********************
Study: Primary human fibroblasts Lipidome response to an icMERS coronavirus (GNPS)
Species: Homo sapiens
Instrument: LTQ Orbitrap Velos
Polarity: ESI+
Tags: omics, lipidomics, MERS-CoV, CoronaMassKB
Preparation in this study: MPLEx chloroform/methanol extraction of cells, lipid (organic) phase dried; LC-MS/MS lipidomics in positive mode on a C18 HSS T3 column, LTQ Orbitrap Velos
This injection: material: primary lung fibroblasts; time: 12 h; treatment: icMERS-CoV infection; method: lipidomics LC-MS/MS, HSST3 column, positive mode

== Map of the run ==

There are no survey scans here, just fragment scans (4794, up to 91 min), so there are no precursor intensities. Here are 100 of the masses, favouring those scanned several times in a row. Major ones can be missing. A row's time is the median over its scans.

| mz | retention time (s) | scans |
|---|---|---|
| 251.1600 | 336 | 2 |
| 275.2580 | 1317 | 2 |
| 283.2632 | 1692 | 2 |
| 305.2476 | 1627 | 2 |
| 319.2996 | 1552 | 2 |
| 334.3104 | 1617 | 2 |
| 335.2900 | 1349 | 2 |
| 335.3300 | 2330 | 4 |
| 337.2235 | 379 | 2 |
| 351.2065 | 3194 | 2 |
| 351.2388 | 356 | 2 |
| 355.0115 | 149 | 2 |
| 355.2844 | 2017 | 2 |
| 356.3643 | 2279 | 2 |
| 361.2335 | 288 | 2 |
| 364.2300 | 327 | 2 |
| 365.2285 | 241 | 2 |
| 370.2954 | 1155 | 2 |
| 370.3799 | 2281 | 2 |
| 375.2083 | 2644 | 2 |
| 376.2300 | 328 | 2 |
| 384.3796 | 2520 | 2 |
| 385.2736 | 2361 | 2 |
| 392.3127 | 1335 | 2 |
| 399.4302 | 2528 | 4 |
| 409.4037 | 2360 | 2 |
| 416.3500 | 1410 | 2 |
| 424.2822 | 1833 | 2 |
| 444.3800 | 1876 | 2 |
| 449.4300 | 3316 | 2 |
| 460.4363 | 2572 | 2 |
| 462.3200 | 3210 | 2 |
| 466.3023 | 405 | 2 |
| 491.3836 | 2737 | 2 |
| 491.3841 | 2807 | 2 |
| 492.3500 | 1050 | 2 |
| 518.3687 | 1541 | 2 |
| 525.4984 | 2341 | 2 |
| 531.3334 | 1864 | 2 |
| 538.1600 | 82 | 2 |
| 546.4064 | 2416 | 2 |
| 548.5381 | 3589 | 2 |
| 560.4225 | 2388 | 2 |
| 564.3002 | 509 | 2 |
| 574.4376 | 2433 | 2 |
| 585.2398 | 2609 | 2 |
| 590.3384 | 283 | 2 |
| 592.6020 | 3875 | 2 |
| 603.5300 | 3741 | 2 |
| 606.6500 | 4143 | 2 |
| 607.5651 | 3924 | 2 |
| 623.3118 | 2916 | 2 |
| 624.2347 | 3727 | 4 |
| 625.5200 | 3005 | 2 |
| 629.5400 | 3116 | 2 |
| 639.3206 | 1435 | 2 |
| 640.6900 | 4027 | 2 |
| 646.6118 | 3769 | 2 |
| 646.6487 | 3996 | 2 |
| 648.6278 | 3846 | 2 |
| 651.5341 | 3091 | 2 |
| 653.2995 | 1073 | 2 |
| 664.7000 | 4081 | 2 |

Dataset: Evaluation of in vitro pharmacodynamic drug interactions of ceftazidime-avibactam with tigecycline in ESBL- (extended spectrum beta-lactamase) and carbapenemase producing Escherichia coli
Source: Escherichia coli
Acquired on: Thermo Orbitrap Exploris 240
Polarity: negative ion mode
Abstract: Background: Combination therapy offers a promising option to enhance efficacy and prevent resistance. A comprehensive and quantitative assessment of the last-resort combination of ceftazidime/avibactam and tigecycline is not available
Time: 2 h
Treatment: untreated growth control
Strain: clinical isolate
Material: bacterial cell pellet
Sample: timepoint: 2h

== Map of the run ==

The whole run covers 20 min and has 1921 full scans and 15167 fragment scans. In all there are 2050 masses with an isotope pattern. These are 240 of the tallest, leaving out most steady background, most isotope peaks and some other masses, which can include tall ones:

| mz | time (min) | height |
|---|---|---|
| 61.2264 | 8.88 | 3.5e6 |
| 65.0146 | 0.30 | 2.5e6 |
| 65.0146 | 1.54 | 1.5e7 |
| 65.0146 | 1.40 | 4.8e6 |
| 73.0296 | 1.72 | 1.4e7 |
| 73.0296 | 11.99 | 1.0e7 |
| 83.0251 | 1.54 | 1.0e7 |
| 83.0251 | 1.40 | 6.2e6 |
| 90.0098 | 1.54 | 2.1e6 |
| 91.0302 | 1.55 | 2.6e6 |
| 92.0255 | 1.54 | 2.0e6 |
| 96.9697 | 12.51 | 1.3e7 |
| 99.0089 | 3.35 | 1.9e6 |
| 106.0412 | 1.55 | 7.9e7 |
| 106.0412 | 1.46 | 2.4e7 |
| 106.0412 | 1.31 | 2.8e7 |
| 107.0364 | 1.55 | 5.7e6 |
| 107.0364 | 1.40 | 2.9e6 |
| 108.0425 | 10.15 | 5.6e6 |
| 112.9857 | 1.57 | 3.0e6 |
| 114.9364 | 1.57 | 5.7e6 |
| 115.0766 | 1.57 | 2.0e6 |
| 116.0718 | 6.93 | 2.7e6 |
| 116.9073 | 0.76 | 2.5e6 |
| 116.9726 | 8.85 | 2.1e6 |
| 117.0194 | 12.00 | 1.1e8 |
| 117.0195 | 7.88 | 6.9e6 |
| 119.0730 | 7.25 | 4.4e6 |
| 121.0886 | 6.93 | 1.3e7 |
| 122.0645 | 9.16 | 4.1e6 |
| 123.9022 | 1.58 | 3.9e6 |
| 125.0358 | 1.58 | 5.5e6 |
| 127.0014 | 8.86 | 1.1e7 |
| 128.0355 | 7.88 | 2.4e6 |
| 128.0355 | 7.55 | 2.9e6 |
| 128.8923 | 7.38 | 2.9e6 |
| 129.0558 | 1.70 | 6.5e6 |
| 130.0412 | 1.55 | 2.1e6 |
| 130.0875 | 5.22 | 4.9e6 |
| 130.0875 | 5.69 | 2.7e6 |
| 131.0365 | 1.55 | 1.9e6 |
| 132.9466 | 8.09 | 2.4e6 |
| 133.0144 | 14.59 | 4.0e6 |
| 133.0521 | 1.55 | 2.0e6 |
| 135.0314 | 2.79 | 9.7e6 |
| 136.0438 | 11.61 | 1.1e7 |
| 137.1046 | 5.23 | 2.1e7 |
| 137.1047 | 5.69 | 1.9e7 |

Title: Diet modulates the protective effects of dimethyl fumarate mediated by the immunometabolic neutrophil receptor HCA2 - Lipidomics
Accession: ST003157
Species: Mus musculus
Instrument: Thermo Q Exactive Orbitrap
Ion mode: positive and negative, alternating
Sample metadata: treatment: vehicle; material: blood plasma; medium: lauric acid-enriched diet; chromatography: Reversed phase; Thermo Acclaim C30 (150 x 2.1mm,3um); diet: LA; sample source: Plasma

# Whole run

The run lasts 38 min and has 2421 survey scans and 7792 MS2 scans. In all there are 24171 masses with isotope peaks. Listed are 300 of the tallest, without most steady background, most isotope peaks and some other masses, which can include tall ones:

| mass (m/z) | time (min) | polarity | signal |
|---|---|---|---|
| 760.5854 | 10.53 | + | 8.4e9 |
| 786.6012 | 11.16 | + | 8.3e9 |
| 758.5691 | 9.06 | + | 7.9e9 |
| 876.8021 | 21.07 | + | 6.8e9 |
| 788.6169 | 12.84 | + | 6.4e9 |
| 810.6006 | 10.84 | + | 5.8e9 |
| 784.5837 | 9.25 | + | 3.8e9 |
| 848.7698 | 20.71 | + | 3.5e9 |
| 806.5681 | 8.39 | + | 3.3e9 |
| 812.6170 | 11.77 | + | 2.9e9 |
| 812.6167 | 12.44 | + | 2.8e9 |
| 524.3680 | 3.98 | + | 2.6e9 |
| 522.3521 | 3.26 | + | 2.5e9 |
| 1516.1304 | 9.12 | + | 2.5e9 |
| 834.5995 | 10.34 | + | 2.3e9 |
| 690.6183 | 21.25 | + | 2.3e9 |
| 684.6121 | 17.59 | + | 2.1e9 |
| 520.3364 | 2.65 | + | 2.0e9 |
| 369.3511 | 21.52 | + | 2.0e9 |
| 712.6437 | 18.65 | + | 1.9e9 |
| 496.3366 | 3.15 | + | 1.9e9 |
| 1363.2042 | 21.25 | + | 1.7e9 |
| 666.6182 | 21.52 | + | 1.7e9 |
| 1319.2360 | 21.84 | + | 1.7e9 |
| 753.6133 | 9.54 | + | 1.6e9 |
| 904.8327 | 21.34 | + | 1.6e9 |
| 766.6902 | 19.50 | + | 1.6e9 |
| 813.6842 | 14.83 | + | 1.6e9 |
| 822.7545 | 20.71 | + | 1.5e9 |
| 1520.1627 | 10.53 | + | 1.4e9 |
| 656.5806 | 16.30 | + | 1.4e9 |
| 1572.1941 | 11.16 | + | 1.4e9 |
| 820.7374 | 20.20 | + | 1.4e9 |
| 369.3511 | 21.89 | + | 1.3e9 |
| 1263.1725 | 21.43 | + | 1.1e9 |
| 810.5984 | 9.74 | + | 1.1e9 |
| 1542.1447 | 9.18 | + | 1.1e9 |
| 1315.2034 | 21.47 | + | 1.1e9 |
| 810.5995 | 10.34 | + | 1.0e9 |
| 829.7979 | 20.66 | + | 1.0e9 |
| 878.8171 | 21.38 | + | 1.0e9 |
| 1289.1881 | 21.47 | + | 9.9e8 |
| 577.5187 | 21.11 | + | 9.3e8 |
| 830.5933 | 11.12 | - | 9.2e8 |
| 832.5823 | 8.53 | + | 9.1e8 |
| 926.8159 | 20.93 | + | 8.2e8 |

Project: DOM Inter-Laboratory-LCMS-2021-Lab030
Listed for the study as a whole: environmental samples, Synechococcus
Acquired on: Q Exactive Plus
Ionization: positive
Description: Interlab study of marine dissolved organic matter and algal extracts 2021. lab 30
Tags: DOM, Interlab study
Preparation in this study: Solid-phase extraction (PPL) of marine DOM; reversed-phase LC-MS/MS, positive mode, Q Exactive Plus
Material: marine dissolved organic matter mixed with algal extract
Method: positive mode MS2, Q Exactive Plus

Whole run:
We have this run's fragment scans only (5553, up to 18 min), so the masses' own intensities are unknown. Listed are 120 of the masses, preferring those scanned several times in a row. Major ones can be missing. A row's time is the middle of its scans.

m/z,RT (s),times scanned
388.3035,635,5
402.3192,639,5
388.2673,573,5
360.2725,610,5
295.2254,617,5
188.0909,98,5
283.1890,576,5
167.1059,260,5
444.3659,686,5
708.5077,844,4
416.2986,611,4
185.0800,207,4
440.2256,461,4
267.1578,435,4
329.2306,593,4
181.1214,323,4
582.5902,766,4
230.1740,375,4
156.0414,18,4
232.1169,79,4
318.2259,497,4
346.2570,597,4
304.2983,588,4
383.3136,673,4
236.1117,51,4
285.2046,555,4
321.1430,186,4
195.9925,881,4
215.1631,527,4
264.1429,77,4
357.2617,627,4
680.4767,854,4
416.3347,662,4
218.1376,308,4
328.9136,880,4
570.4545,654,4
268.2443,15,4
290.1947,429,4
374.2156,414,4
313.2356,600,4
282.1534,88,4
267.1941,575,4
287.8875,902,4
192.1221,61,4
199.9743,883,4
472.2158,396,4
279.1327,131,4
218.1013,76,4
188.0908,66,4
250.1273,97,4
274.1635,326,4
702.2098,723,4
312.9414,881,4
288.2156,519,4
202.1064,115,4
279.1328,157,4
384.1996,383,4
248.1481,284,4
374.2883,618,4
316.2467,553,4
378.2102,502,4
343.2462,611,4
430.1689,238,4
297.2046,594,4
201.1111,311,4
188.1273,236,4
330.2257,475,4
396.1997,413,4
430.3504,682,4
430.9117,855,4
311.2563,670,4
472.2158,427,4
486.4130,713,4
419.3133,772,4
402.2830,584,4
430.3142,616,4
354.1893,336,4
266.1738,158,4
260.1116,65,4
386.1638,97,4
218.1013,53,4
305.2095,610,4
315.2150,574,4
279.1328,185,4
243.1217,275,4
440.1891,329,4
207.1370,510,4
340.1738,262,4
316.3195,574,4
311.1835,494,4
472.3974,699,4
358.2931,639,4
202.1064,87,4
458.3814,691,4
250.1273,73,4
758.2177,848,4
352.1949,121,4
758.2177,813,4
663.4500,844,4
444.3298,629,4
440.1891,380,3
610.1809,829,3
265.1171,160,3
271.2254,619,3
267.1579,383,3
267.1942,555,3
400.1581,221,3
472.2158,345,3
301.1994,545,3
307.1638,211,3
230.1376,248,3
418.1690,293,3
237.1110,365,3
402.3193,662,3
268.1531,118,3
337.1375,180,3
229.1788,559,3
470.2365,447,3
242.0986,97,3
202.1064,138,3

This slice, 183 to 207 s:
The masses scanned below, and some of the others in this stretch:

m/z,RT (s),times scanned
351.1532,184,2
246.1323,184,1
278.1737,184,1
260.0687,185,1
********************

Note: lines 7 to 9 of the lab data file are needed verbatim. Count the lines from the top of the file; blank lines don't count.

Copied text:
This injection: material: primary lung fibroblasts; time: 12 h; treatment: icMERS-CoV infection; method: lipidomics LC-MS/MS, HSST3 column, positive mode

== Map of the run ==

There are no survey scans here, just fragment scans (4794, up to 91 min), so there are no precursor intensities. Here are 100 of the masses, favouring those scanned several times in a row. Major ones can be missing. A row's time is the median over its scans.